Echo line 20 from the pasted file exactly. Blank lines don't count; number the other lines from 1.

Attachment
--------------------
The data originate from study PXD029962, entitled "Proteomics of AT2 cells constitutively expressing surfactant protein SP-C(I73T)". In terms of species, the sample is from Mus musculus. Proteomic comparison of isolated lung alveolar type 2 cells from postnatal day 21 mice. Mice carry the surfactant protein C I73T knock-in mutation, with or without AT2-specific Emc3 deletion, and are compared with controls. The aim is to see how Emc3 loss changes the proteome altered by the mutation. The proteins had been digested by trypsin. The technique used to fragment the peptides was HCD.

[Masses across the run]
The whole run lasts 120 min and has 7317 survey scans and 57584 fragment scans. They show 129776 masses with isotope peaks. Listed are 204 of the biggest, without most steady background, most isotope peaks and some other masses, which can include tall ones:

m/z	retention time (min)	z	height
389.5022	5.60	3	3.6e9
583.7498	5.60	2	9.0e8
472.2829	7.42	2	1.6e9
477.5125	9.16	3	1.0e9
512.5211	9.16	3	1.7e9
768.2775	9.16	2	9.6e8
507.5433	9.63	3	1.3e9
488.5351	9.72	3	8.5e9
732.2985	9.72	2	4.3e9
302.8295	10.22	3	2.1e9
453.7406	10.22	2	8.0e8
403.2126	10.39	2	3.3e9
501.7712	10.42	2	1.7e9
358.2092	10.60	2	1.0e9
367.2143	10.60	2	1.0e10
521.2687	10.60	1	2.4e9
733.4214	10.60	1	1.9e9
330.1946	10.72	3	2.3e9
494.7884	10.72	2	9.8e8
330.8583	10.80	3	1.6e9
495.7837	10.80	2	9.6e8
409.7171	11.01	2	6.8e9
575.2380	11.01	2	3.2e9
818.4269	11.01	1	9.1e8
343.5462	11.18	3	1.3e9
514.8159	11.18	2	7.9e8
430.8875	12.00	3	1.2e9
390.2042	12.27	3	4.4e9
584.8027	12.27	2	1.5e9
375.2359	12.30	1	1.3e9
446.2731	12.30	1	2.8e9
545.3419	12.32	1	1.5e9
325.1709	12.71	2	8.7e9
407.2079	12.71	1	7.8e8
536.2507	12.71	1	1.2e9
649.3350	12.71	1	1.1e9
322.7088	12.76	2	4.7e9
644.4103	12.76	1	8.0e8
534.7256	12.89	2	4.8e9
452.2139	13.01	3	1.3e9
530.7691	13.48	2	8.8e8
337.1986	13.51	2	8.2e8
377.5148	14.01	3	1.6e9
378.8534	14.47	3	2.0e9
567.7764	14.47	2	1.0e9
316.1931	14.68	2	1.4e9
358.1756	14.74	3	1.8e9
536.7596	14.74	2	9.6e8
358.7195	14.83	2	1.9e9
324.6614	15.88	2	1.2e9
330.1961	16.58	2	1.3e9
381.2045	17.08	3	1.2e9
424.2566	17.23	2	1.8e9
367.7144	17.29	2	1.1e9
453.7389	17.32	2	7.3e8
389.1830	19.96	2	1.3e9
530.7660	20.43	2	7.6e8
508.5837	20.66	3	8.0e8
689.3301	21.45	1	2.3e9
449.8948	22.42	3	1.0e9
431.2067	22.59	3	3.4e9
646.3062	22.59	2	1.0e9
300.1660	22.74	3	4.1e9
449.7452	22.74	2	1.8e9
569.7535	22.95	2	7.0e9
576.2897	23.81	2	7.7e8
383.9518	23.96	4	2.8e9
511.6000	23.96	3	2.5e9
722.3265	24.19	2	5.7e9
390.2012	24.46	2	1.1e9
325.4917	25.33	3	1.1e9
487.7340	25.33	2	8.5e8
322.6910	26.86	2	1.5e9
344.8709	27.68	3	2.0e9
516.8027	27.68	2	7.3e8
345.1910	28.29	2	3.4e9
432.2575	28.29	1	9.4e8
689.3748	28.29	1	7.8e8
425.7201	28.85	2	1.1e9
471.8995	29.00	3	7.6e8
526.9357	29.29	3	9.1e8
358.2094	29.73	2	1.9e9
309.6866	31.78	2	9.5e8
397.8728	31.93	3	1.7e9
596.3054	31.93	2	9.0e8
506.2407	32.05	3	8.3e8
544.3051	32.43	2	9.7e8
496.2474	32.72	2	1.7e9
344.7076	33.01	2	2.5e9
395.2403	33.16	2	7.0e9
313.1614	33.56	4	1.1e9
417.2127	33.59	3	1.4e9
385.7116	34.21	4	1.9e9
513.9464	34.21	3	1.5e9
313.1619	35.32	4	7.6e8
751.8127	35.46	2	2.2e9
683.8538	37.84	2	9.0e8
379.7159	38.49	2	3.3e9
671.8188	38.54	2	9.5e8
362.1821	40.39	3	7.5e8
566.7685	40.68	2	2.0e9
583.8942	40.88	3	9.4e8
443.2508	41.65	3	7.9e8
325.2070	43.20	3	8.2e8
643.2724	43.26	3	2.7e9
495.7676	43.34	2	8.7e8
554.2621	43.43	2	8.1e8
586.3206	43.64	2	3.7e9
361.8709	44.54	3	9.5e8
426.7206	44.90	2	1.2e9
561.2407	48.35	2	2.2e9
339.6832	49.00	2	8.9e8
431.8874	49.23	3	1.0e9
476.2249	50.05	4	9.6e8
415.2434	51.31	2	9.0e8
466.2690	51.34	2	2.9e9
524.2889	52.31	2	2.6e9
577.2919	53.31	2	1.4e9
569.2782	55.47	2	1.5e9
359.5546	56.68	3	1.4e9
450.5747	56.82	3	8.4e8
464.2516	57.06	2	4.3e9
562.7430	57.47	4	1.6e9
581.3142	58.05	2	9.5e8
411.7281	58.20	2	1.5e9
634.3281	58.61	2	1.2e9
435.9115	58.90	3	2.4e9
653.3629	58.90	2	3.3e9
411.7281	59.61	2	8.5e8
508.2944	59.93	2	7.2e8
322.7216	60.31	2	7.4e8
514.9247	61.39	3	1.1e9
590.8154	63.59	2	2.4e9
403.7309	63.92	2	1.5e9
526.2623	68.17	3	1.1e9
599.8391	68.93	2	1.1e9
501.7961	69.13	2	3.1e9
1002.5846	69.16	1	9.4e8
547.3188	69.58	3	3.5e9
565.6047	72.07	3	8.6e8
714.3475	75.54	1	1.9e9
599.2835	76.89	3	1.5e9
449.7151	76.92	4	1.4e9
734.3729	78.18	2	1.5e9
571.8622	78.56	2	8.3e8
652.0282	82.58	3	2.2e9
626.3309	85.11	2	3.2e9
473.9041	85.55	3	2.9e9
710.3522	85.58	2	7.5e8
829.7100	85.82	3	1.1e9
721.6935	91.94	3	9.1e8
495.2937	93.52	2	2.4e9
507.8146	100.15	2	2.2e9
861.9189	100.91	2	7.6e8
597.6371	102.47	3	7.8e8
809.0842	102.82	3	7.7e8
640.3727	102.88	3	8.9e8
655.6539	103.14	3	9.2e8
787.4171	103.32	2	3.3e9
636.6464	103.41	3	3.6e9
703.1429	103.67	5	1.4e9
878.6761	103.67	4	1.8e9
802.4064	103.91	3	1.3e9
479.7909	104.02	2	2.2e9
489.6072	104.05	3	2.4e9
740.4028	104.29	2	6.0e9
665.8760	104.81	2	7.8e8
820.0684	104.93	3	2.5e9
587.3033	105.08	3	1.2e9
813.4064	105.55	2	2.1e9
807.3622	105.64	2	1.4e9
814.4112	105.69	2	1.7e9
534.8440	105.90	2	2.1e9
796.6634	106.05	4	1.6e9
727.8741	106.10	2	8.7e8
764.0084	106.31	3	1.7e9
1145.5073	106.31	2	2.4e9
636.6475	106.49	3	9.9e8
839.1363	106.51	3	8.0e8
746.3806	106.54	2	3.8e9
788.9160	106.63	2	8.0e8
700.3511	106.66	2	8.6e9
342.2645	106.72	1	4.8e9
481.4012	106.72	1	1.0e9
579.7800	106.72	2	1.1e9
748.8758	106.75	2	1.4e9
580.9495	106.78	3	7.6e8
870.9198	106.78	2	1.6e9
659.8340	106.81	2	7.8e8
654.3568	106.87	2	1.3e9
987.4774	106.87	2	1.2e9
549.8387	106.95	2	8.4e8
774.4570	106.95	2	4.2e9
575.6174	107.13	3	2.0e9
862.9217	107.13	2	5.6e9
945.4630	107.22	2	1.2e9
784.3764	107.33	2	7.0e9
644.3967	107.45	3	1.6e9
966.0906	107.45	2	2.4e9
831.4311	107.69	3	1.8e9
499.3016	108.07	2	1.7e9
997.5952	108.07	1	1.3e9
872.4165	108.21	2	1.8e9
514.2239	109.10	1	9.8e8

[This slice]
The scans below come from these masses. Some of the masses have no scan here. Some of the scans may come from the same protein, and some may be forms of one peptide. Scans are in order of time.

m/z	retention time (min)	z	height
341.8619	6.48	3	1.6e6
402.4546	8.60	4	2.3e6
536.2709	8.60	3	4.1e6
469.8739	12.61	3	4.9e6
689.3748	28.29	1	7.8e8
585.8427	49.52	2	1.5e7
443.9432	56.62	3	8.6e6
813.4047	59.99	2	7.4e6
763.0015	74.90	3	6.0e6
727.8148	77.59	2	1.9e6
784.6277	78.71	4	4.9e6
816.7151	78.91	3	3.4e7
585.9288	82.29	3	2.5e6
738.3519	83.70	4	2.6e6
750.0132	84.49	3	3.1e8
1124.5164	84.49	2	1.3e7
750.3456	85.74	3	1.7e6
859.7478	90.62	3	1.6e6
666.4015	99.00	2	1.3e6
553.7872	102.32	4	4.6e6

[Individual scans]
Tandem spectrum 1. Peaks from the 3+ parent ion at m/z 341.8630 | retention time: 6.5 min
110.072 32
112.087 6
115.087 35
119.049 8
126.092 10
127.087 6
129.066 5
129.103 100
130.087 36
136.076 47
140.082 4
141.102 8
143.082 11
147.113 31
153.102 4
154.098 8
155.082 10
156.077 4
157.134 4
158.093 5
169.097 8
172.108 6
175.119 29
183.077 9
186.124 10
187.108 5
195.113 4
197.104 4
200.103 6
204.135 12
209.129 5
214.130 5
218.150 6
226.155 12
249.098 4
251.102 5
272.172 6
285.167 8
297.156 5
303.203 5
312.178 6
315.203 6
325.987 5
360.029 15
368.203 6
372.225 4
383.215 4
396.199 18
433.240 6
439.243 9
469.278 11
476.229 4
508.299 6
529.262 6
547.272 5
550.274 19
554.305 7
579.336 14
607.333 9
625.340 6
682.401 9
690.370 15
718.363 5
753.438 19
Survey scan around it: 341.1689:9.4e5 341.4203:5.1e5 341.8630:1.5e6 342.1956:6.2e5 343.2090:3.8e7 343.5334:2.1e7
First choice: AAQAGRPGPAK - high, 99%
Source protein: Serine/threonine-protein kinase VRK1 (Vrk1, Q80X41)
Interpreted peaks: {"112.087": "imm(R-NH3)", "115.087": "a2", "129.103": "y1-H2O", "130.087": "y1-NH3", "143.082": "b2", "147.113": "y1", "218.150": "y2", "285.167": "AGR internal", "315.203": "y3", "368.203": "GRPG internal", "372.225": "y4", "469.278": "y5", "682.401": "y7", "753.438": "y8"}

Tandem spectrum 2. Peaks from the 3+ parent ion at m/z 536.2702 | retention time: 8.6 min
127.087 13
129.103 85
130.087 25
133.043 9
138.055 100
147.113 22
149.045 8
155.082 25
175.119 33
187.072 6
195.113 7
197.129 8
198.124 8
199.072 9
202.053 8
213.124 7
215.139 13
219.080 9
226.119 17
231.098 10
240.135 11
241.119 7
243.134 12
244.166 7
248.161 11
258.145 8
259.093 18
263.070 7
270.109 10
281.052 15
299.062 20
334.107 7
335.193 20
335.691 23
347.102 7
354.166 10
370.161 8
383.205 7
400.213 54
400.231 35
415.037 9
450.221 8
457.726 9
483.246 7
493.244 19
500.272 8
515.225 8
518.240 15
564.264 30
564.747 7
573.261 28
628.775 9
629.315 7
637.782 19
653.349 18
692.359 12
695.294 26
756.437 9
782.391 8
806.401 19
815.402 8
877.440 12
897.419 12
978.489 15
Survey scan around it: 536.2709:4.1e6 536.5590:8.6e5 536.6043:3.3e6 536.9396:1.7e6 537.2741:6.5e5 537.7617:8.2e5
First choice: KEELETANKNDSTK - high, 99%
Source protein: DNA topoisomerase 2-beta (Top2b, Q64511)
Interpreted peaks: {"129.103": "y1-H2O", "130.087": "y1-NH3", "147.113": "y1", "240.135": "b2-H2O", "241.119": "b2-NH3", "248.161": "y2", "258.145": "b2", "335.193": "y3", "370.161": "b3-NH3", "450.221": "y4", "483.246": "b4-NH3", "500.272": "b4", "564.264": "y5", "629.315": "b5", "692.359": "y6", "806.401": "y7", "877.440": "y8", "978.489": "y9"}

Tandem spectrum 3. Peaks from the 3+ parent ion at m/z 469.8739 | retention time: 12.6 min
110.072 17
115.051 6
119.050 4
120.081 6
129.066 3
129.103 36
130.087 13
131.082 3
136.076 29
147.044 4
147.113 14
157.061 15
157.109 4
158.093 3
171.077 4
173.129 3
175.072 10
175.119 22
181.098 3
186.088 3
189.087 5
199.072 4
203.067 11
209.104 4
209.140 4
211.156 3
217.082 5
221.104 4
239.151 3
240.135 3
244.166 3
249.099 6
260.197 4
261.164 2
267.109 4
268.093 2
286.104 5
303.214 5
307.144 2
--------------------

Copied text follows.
521.2687	10.60	1	2.4e9